Abstract: We draw on two decades of historical data to analyze how regional labor markets in West Germany adjusted to one of the largest forced population movements in history, the mass inflow of eight million German expellees after World War II. The expellee inflow was distributed very asymmetrically across two West German regions. A dynamic two-region search and matching model of unemployment, which is exposed to the asymmetric expellee inflow, closely fits historical data on the regional unemployment differential and the regional migration rate. Both variables increase dramatically after the inflow and decline only gradually over the next decade. We show that despite the large and long-lasting dynamics following the expellee inflow, native workers experience only a modest loss in expected discounted lifetime labor income of 1.38%. Per-period losses in native labor income, however, are up to four times as large. The magnitude of income losses also depends on the initial location and labor market status of native workers. In counterfactual analyses, we furthermore show that economic policy interventions that affect the nature of the immigration inflow can effectively reduce native income losses and dampen adjustment dynamics in regional labor markets. One such intervention is to distribute the inflow more evenly over time. Smaller immigration inflows, similar in magnitude to the refugee inflow that Germany is experiencing today, also reduce native income losses markedly but decrease the duration of labor market adjustment only modestly.
    Keywords: immigration,labor market adjustments,dynamic search and matching model of unemployment,asymmetric labor supply shock,post-war Germany
    JEL: J61 F22
    Date: 2016
  21. By: Leonid E. Gorizontov (National Research University Higher School of Economics)
    Abstract: The multi-volume edition “Picturesque Russia. Our Fatherland in its spatial, historic, ethnographic, economic and everyday life sense” (1879–1901, in 12 volumes and 19 books) contains a lot of data about the Slavic peoples – Russians, Ukrainians, Belorussians and Poles. Most of the essays on different regions were prepared by the men of letters often simultaneously known as novelists, journalists, literary critics, historians and ethnographers. The study analyses their choice by the publishers, literary reputations in the mid-1880s, national and political affiliations. A special attention is paid to the holders of various ethnic and regional identities among the authors, as well as to some specific roots and consequences of the unique large-scale project under review.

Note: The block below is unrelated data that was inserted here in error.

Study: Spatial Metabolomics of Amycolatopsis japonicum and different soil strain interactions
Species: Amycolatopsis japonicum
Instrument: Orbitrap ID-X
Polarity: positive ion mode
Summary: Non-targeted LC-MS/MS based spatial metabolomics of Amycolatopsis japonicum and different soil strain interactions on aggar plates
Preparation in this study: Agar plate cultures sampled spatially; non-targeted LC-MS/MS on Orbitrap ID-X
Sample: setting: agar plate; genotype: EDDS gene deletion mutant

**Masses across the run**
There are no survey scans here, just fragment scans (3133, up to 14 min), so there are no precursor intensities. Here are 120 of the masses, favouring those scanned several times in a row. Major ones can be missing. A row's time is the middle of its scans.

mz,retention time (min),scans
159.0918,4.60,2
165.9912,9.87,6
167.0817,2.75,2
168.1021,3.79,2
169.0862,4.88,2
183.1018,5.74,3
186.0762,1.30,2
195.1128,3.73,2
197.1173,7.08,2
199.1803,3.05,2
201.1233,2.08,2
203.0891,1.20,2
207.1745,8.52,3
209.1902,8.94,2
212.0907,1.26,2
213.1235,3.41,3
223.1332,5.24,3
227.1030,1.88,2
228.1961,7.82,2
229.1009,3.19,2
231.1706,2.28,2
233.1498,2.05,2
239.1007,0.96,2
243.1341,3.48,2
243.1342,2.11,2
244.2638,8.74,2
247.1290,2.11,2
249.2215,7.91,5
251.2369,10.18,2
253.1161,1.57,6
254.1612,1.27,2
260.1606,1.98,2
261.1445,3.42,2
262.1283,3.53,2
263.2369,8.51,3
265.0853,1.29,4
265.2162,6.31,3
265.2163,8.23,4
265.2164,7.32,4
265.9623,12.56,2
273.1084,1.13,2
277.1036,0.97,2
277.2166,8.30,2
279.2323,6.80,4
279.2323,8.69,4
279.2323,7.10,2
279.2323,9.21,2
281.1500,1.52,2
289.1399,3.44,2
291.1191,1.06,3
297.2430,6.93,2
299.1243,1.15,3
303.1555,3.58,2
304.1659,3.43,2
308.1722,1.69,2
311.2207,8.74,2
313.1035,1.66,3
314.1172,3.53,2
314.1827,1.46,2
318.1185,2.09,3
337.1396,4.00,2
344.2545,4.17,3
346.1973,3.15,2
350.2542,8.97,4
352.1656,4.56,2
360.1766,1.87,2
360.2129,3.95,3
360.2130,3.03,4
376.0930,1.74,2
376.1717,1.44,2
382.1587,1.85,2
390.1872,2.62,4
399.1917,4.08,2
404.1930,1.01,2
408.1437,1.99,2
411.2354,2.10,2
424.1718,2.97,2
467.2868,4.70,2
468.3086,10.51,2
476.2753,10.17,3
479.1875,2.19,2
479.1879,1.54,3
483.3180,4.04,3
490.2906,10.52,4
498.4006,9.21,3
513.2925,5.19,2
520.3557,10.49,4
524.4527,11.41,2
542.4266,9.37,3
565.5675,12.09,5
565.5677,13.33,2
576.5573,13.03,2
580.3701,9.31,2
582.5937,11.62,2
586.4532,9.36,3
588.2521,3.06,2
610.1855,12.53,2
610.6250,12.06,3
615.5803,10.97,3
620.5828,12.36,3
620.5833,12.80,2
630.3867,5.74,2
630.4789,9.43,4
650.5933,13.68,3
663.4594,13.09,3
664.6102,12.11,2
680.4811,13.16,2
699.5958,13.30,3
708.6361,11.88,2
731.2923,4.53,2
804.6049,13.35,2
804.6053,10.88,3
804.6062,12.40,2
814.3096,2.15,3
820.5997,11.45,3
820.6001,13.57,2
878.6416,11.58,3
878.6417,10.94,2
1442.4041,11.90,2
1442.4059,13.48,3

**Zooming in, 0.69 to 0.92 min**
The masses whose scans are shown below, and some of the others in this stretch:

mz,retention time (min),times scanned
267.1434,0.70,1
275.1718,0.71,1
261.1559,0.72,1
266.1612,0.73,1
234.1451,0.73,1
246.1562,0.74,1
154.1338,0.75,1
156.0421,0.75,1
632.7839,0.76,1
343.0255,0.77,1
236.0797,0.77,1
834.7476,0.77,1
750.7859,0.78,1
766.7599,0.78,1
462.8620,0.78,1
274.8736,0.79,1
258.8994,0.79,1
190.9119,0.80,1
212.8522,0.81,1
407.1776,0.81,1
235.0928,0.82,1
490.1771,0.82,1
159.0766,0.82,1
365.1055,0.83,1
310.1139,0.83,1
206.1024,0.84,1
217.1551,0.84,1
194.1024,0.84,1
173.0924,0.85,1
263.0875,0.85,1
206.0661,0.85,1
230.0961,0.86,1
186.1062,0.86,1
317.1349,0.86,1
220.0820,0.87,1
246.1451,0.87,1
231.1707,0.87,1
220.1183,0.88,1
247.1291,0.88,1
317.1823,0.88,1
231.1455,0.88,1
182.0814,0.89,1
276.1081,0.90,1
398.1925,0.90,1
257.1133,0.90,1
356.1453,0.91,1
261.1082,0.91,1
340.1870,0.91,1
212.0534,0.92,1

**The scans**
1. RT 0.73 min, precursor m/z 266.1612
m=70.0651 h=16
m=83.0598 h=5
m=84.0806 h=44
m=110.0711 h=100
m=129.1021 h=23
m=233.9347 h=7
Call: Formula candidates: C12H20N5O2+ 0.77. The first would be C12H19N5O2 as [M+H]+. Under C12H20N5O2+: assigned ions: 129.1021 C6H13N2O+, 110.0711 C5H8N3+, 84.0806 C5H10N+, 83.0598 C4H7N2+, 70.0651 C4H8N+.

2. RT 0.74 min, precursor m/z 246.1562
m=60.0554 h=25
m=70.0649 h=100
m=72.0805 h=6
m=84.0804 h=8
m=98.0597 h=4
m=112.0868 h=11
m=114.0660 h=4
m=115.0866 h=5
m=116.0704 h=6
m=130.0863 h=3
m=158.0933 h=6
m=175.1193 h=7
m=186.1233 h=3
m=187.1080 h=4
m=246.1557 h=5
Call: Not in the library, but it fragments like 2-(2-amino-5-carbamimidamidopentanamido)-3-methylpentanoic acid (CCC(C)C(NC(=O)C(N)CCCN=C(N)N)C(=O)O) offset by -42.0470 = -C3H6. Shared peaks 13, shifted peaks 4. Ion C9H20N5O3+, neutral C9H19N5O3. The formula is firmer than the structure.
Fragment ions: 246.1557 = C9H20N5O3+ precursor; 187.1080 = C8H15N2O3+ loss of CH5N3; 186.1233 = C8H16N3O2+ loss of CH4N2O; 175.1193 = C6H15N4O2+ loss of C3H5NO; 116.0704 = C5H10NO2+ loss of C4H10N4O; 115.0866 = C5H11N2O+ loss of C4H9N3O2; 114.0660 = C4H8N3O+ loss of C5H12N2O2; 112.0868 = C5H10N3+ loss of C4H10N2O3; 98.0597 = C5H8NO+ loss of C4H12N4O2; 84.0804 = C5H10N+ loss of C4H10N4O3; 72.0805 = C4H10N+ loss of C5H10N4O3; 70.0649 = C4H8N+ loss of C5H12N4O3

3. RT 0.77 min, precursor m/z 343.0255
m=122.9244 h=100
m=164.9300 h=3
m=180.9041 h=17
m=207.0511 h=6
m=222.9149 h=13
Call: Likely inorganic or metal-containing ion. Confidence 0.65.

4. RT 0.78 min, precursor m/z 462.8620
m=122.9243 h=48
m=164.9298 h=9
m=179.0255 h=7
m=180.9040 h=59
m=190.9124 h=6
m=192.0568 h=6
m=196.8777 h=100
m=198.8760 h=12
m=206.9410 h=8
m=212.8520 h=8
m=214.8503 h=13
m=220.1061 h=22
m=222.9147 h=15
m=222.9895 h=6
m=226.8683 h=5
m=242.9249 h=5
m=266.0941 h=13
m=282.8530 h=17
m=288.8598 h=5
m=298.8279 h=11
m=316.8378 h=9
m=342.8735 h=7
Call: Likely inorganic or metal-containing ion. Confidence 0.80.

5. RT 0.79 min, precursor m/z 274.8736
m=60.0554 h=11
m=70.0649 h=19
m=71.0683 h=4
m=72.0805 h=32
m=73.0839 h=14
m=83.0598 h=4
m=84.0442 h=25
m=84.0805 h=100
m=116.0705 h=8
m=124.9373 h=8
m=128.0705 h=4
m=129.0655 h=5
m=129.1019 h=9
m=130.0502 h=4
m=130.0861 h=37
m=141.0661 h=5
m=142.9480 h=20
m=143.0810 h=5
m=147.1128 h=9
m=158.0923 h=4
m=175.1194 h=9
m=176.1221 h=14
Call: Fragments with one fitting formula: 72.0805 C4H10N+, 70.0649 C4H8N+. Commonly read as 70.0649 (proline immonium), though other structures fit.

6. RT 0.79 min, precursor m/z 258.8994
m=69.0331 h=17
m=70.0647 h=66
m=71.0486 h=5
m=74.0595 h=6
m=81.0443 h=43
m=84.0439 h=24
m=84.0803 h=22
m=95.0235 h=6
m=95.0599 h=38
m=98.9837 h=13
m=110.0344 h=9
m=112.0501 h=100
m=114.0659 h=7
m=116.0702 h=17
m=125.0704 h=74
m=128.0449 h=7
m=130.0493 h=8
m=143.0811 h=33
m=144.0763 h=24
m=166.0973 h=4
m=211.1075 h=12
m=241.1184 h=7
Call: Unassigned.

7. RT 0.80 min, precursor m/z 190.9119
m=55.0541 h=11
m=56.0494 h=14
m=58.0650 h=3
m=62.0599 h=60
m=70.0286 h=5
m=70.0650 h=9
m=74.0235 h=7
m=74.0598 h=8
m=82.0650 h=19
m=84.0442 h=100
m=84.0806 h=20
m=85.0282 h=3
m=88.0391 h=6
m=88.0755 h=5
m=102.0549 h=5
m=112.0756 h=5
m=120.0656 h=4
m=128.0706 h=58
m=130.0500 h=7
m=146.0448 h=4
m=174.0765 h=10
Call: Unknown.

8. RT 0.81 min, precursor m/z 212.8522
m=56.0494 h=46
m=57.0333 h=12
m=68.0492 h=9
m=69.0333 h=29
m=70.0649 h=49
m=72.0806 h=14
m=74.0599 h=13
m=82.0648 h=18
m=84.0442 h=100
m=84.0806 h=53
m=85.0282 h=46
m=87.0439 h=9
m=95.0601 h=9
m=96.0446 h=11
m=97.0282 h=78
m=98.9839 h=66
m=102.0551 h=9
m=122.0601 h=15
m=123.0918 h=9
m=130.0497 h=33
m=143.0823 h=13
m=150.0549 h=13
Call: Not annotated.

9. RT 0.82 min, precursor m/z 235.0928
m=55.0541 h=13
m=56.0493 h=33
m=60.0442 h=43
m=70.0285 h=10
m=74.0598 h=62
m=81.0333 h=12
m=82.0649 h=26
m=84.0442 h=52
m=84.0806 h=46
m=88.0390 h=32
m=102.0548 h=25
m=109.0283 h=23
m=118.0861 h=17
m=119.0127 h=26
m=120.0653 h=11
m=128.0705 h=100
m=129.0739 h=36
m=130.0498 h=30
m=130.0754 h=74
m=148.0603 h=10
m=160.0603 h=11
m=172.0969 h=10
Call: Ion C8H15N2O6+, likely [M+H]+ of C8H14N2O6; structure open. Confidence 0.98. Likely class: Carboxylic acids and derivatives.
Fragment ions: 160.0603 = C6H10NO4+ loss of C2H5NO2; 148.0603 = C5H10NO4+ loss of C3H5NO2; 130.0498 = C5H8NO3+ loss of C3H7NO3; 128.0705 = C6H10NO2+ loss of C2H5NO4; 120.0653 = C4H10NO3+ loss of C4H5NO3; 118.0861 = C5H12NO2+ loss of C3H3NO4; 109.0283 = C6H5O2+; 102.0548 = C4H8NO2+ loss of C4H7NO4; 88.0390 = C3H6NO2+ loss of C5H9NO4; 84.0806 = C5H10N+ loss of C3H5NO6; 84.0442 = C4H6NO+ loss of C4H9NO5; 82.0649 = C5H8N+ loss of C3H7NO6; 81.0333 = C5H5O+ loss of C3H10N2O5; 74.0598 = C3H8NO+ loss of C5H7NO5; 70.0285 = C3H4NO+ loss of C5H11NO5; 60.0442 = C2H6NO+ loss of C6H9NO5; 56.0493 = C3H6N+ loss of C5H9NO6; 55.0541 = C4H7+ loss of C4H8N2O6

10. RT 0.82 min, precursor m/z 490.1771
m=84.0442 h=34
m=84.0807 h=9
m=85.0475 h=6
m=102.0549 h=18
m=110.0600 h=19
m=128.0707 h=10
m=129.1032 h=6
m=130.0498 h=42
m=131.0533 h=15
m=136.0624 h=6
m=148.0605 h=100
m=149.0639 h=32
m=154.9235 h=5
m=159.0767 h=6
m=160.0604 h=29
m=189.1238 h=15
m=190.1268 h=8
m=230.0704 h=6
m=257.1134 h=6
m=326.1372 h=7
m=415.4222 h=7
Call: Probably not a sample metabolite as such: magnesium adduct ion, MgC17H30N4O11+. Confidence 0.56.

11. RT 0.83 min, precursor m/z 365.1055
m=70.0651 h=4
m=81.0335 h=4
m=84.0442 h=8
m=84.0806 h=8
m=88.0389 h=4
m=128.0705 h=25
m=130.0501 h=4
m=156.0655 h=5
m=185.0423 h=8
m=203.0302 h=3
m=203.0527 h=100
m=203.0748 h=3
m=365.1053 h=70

Keywords: “Picturesque Russia”, writers, novelists, journalists, literary scholars, historians, literary reputations, late Russian Empire, regions, Russians, Ukrainians, Belorussians, Poles, Slavic studies
    JEL: Z
    Date: 2016
  22. By: Siegfried Gruber (Max Planck Institute for Demographic Research, Rostock, Germany); Rembrandt D. Scholz (Max Planck Institute for Demographic Research, Rostock, Germany)
    Abstract: -
    Keywords: Germany, fertility
    JEL: J1 Z0
    Date: 2016–01
  23. By: Boppart, Timo; Krusell, Per
    Abstract: What explains how hard people work? Going back in time, a main fact to address is the steady reduction in hours worked. The long-run data, for the U.S. as well as for other countries, show a striking pattern whereby hours worked fall steadily by a little below a half of a percent per year, accumulating to about a halving of labor supply over 150 years. In this paper, we argue that a stable utility function defined over consumption and leisure can account for this fact, jointly with the movements in the other macroeconomic aggregates, thus allowing us to view falling hours as part of a macroeconomy displaying balanced growth. The key feature of the utility function is an income effect (of higher wages) that slightly outweighs the substitution effect on hours. We also show that our proposed preference class is the only one consistent with the stated facts. The class can be viewed as an enlargement of the well-known "balanced-growth preferences" that dominate the macroeconomic literature and that demand constant (as opposed to falling) hours in the long run. The postwar U.S. experience, over which hours have shown no net decrease and which is the main argument for the use of "balanced-growth preferences", is thus a striking exception more than a representative feature of modern economies.
    Keywords: balanced growth; hours worked; Kaldor facts; Labor Supply; preferences
    JEL: E21 J22 O11 O40
    Date: 2016–04
  24. By: Jedrzej Bialkowski (University of Canterbury); Ehud I. Ronn
    Abstract: This paper brings together two strands of the literature: Quantifying the impact of apocalyptic risk on capital markets, and the correct computation of the equity risk premium. For the former, we use events in four countries during the Second World War to discern markets' incorporation of information regarding the probability of an Armageddon for each country. We argue that past computations of the equity risk premium did not properly account for the financial implications of political collapse on property/civil/human rights. Accordingly, we show that past calculations overstated the equity risk premium. We provide an estimate of the equity risk premium that is corrected for lack of basic rights, demonstrating the important changes in this estimate over time.